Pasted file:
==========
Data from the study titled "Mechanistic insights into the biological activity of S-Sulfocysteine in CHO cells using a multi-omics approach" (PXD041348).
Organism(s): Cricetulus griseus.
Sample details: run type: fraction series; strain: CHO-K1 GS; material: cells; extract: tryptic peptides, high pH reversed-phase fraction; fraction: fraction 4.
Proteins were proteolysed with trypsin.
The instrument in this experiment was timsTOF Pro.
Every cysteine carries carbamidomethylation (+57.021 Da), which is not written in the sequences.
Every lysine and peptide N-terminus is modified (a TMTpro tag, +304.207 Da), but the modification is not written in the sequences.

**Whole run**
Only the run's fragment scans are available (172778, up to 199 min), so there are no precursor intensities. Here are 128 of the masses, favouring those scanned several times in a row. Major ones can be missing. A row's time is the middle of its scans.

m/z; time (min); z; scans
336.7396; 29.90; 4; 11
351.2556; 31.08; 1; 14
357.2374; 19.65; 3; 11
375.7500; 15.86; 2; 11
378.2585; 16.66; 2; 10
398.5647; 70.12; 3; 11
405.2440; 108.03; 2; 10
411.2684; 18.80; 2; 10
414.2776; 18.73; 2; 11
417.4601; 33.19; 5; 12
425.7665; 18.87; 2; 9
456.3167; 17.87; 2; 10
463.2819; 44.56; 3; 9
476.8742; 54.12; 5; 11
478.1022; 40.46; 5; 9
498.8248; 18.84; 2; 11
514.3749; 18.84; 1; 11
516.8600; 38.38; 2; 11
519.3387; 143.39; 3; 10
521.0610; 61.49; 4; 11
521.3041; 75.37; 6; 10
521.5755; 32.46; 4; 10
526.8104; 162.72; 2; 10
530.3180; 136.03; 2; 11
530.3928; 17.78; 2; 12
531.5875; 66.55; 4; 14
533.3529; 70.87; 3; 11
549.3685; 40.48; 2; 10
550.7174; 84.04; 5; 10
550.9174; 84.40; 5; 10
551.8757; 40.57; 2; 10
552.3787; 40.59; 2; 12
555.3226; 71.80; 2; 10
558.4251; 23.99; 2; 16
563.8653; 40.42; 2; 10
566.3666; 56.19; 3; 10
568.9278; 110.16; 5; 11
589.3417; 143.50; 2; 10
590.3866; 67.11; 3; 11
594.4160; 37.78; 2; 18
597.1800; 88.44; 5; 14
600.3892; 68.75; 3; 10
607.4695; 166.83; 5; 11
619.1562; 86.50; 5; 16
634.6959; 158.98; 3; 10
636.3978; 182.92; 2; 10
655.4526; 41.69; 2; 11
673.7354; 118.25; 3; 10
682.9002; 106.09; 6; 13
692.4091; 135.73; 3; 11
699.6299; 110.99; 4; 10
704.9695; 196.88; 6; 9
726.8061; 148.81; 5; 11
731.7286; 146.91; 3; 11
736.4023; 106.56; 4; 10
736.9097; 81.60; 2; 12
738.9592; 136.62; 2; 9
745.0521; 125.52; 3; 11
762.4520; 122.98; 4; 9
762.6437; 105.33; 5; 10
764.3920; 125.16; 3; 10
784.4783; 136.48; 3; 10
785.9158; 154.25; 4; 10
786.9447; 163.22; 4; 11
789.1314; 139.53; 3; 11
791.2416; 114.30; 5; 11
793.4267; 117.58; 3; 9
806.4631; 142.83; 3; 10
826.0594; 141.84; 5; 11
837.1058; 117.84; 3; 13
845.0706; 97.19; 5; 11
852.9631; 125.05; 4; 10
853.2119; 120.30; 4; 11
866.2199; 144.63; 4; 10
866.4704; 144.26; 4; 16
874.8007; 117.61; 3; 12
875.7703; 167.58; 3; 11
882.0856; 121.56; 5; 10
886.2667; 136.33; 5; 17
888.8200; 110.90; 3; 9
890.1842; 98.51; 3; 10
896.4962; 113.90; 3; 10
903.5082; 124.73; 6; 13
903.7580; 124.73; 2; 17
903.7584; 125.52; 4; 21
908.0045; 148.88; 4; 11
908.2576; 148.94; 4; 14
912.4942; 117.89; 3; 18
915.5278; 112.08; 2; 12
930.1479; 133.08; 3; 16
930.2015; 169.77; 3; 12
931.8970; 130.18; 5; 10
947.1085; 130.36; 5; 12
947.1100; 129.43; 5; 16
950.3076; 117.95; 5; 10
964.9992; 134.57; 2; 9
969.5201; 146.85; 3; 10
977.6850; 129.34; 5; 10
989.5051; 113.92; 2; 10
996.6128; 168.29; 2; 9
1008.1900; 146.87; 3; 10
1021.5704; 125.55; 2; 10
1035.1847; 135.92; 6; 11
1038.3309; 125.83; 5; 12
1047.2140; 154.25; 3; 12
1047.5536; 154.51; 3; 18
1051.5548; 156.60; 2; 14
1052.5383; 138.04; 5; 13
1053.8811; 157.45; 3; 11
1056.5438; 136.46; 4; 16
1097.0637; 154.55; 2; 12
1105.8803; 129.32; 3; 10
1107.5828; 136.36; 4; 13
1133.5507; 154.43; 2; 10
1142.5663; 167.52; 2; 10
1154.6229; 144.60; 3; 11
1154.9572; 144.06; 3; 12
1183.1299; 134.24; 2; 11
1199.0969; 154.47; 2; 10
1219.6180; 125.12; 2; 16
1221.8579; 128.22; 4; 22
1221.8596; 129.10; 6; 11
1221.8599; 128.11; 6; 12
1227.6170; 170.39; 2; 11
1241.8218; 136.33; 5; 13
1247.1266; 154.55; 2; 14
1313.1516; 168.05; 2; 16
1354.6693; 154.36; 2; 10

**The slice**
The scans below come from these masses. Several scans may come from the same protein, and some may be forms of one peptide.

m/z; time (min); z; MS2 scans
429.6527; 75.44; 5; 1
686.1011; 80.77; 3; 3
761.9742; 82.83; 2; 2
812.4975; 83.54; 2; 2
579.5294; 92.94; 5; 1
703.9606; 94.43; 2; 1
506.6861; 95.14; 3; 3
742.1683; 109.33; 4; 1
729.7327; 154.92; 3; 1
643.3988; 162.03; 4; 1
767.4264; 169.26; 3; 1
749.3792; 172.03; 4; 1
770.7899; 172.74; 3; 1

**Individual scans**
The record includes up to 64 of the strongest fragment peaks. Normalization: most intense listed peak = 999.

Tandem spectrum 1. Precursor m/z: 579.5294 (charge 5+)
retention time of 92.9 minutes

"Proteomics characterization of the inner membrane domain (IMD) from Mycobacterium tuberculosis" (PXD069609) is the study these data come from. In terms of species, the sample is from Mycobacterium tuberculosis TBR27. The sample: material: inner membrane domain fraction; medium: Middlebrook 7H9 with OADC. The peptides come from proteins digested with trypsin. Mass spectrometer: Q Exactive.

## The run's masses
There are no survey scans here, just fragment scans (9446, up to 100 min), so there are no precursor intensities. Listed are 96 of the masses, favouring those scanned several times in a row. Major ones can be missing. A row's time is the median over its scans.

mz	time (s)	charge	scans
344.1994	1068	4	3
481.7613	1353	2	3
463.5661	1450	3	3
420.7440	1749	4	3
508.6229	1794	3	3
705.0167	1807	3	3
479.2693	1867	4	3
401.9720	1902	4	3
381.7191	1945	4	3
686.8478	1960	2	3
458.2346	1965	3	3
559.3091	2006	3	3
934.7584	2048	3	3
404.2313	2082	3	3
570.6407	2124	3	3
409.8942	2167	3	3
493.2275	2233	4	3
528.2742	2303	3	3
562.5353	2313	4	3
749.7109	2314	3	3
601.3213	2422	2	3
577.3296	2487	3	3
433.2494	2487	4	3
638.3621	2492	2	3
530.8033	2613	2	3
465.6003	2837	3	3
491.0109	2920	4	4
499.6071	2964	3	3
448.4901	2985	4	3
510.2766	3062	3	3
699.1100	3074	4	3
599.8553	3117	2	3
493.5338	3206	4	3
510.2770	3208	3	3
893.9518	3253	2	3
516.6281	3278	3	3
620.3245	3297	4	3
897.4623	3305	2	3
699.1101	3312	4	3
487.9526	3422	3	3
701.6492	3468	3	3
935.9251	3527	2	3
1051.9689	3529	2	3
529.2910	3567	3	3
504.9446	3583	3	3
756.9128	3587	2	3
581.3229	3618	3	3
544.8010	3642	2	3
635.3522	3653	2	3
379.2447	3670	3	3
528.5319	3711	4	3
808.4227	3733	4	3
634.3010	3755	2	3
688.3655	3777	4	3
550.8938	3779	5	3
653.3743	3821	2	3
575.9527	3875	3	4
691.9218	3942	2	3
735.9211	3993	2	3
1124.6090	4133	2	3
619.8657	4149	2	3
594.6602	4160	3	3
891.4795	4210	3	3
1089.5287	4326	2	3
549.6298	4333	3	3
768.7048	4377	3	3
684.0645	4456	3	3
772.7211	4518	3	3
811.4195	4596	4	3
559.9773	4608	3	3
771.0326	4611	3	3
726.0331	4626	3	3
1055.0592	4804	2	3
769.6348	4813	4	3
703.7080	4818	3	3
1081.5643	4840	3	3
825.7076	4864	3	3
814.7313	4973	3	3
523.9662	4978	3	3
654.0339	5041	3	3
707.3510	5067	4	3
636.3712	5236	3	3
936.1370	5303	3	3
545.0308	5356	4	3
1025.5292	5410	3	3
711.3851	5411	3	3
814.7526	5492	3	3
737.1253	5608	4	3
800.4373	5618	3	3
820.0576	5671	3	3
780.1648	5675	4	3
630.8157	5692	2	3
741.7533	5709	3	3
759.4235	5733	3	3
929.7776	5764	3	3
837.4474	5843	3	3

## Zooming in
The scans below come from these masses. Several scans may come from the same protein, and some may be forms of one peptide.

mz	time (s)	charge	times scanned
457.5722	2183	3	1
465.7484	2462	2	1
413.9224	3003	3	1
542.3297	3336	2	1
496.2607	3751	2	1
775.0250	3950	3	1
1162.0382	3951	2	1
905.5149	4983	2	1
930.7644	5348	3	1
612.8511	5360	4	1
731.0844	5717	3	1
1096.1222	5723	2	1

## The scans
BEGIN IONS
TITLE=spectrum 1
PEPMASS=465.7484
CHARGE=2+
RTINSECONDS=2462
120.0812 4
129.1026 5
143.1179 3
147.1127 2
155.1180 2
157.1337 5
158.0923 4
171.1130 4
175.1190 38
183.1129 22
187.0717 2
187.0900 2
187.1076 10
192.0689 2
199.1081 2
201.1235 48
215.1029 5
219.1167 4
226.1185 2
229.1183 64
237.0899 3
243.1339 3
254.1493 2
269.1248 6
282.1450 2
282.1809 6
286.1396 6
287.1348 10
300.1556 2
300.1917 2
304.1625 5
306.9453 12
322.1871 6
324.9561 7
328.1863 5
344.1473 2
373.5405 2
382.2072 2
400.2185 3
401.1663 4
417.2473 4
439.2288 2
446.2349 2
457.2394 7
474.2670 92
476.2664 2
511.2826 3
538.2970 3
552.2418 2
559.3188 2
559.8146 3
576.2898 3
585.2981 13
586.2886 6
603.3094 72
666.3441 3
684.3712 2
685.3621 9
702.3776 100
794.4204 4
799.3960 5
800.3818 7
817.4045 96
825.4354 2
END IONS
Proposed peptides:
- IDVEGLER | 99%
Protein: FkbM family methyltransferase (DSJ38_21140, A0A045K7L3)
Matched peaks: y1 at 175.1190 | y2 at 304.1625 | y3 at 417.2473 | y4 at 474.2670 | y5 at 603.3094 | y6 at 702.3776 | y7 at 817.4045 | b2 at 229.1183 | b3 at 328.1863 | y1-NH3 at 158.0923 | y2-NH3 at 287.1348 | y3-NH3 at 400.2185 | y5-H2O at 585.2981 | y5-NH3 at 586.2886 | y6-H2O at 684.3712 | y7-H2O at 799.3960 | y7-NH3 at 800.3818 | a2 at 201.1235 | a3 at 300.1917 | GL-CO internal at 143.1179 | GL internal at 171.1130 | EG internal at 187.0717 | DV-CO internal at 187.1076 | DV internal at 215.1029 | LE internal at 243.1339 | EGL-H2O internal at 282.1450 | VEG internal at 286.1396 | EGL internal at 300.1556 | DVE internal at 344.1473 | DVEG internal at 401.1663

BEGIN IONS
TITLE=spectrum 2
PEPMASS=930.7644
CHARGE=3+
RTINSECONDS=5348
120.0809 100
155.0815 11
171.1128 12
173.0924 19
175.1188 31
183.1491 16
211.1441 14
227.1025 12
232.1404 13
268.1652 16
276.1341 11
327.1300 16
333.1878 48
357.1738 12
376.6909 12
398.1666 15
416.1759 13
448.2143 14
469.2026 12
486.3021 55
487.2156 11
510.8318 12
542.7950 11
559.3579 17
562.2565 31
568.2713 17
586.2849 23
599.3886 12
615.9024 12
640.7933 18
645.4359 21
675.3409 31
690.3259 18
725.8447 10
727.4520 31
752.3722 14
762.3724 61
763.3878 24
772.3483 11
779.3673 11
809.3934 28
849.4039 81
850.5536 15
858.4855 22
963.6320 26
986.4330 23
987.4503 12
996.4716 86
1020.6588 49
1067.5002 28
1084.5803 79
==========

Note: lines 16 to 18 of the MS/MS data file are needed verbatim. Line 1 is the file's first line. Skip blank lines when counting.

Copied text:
398.5647; 70.12; 3; 11
405.2440; 108.03; 2; 10
411.2684; 18.80; 2; 10